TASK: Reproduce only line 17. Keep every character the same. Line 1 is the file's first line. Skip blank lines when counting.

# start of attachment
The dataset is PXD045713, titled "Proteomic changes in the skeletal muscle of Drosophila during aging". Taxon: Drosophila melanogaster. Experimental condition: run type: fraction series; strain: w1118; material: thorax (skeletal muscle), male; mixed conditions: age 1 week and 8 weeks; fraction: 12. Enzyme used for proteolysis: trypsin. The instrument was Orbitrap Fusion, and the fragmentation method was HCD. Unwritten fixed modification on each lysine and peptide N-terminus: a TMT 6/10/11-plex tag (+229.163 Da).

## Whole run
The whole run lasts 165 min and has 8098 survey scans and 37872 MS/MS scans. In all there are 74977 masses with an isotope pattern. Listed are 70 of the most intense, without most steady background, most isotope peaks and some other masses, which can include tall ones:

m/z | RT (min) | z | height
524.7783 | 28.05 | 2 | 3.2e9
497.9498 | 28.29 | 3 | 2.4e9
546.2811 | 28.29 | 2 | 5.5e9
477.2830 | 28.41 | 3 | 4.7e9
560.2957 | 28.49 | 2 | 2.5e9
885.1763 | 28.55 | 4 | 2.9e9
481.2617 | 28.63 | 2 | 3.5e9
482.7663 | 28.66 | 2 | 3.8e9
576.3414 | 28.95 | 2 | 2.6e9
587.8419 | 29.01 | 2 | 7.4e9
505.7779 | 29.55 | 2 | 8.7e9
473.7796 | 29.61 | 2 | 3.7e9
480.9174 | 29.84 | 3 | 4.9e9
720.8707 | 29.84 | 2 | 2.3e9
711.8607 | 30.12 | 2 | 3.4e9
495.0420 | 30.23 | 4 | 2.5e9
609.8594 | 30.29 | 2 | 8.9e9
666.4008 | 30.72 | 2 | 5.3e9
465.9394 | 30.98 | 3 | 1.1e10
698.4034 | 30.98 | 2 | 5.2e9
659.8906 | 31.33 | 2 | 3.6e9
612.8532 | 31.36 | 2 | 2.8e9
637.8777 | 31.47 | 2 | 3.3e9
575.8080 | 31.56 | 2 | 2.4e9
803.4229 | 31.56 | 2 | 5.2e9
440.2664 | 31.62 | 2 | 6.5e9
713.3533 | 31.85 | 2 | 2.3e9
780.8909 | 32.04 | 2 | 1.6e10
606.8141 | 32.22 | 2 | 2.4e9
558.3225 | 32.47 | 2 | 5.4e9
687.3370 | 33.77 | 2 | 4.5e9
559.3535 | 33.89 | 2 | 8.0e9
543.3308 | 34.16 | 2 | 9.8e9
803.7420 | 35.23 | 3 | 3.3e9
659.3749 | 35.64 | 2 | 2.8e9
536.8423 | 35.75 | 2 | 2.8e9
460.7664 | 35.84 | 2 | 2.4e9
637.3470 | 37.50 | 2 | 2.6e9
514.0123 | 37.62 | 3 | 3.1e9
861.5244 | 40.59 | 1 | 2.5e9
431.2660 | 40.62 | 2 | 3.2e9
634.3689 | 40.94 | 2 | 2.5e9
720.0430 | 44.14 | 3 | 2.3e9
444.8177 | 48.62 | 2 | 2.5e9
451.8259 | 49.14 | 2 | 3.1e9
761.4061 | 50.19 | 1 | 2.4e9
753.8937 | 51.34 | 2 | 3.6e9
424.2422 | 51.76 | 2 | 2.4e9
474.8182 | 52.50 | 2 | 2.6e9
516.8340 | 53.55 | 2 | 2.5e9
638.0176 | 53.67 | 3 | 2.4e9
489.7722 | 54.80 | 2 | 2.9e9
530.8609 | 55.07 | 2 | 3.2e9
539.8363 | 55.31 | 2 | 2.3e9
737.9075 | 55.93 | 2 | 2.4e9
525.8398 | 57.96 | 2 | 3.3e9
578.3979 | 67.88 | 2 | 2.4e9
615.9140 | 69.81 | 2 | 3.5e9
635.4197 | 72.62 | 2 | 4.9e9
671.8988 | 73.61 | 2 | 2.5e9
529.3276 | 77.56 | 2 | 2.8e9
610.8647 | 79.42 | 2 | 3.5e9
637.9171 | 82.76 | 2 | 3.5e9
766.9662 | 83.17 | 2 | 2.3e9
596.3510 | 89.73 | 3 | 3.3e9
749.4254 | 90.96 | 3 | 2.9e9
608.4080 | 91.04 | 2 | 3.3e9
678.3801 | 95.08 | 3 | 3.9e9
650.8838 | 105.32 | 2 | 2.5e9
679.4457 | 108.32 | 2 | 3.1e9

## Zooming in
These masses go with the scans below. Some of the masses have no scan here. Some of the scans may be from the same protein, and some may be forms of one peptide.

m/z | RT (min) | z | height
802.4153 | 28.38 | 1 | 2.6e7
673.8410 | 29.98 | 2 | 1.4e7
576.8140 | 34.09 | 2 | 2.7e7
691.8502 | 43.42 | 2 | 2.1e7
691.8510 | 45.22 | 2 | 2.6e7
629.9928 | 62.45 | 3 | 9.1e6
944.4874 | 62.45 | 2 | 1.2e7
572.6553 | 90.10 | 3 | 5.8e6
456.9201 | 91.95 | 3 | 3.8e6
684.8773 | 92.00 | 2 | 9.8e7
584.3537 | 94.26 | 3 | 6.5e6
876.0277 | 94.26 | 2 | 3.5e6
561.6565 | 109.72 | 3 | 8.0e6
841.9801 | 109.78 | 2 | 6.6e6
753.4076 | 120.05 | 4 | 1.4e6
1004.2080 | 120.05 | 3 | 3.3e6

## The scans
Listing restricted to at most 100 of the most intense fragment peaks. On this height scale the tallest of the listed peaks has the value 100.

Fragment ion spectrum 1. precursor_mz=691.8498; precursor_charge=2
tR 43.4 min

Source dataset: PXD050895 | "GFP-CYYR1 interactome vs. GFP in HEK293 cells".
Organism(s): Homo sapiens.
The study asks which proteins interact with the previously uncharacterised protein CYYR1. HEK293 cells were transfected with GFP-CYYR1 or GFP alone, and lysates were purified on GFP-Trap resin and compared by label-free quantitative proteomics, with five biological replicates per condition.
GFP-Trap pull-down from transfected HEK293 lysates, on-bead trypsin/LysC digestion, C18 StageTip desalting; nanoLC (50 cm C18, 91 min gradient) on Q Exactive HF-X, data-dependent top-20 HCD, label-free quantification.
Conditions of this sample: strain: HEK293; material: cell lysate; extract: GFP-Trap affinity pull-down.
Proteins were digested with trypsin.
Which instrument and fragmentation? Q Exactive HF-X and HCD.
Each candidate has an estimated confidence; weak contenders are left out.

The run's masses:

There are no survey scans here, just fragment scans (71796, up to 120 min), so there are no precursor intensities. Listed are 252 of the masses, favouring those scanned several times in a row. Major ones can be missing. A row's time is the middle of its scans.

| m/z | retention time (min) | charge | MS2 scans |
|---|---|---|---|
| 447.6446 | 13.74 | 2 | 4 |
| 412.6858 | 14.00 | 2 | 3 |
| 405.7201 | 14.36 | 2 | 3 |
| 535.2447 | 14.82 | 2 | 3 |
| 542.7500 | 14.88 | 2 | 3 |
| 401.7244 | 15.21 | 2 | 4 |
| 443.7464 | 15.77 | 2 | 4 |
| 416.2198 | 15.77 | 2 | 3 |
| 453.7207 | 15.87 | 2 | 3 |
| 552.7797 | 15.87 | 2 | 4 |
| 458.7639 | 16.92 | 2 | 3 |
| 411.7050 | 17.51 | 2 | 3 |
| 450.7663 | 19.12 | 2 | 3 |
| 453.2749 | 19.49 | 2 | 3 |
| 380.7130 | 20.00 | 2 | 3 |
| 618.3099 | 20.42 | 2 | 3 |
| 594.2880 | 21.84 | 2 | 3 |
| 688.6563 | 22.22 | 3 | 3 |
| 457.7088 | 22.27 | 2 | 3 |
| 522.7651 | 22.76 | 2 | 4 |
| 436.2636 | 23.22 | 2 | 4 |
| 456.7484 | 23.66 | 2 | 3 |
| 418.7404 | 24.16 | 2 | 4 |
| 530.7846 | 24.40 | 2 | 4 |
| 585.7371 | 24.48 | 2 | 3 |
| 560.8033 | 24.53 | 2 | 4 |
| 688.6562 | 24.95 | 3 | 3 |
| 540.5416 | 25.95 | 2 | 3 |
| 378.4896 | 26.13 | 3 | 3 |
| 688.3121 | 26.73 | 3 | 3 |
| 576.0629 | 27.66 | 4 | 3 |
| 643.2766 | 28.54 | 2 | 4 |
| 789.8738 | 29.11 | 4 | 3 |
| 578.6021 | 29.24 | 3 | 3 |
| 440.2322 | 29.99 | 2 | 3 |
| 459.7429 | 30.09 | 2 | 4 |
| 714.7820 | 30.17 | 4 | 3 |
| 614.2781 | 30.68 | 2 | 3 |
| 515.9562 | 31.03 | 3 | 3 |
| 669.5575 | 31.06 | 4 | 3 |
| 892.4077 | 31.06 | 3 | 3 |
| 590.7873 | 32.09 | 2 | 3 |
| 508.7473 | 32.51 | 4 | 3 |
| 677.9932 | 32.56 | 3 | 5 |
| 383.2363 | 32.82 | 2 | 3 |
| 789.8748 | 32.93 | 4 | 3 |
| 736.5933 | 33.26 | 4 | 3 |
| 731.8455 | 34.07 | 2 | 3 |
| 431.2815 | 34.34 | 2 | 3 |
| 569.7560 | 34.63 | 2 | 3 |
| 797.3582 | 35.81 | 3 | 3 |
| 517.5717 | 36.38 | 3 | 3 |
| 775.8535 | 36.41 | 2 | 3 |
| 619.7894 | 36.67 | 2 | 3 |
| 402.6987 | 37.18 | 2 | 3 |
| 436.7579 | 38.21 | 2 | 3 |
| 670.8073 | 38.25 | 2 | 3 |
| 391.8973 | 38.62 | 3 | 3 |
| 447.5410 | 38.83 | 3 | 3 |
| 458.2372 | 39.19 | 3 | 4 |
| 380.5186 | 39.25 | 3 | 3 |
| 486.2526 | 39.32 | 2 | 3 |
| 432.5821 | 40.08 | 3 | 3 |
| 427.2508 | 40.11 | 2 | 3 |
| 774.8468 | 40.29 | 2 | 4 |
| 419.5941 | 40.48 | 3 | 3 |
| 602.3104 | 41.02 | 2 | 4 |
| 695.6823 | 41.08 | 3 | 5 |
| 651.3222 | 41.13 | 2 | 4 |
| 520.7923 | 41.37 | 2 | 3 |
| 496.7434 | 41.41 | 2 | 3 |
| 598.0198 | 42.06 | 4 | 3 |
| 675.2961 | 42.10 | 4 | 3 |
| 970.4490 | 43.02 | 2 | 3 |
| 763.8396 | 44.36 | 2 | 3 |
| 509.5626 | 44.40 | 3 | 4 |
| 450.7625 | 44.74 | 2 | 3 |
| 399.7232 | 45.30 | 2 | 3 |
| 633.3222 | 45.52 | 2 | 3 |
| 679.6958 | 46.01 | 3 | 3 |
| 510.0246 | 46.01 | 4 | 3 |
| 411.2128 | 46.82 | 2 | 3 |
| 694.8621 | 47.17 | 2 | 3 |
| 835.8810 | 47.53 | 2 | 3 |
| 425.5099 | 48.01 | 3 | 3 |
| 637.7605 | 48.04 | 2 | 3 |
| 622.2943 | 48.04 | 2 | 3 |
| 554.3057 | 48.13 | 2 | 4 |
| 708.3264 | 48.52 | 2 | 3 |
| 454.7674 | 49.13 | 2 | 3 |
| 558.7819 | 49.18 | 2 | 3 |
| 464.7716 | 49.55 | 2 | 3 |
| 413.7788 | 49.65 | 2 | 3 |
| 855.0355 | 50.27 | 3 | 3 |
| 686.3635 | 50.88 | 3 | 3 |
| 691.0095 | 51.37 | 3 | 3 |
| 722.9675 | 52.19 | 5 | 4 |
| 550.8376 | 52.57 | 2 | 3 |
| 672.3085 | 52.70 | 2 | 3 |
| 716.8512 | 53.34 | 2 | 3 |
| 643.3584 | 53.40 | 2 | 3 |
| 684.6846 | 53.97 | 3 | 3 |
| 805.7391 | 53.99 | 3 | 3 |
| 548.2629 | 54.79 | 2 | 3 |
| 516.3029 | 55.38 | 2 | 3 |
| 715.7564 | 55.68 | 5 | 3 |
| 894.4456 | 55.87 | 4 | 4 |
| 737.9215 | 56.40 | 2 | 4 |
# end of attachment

480.9174 | 29.84 | 3 | 4.9e9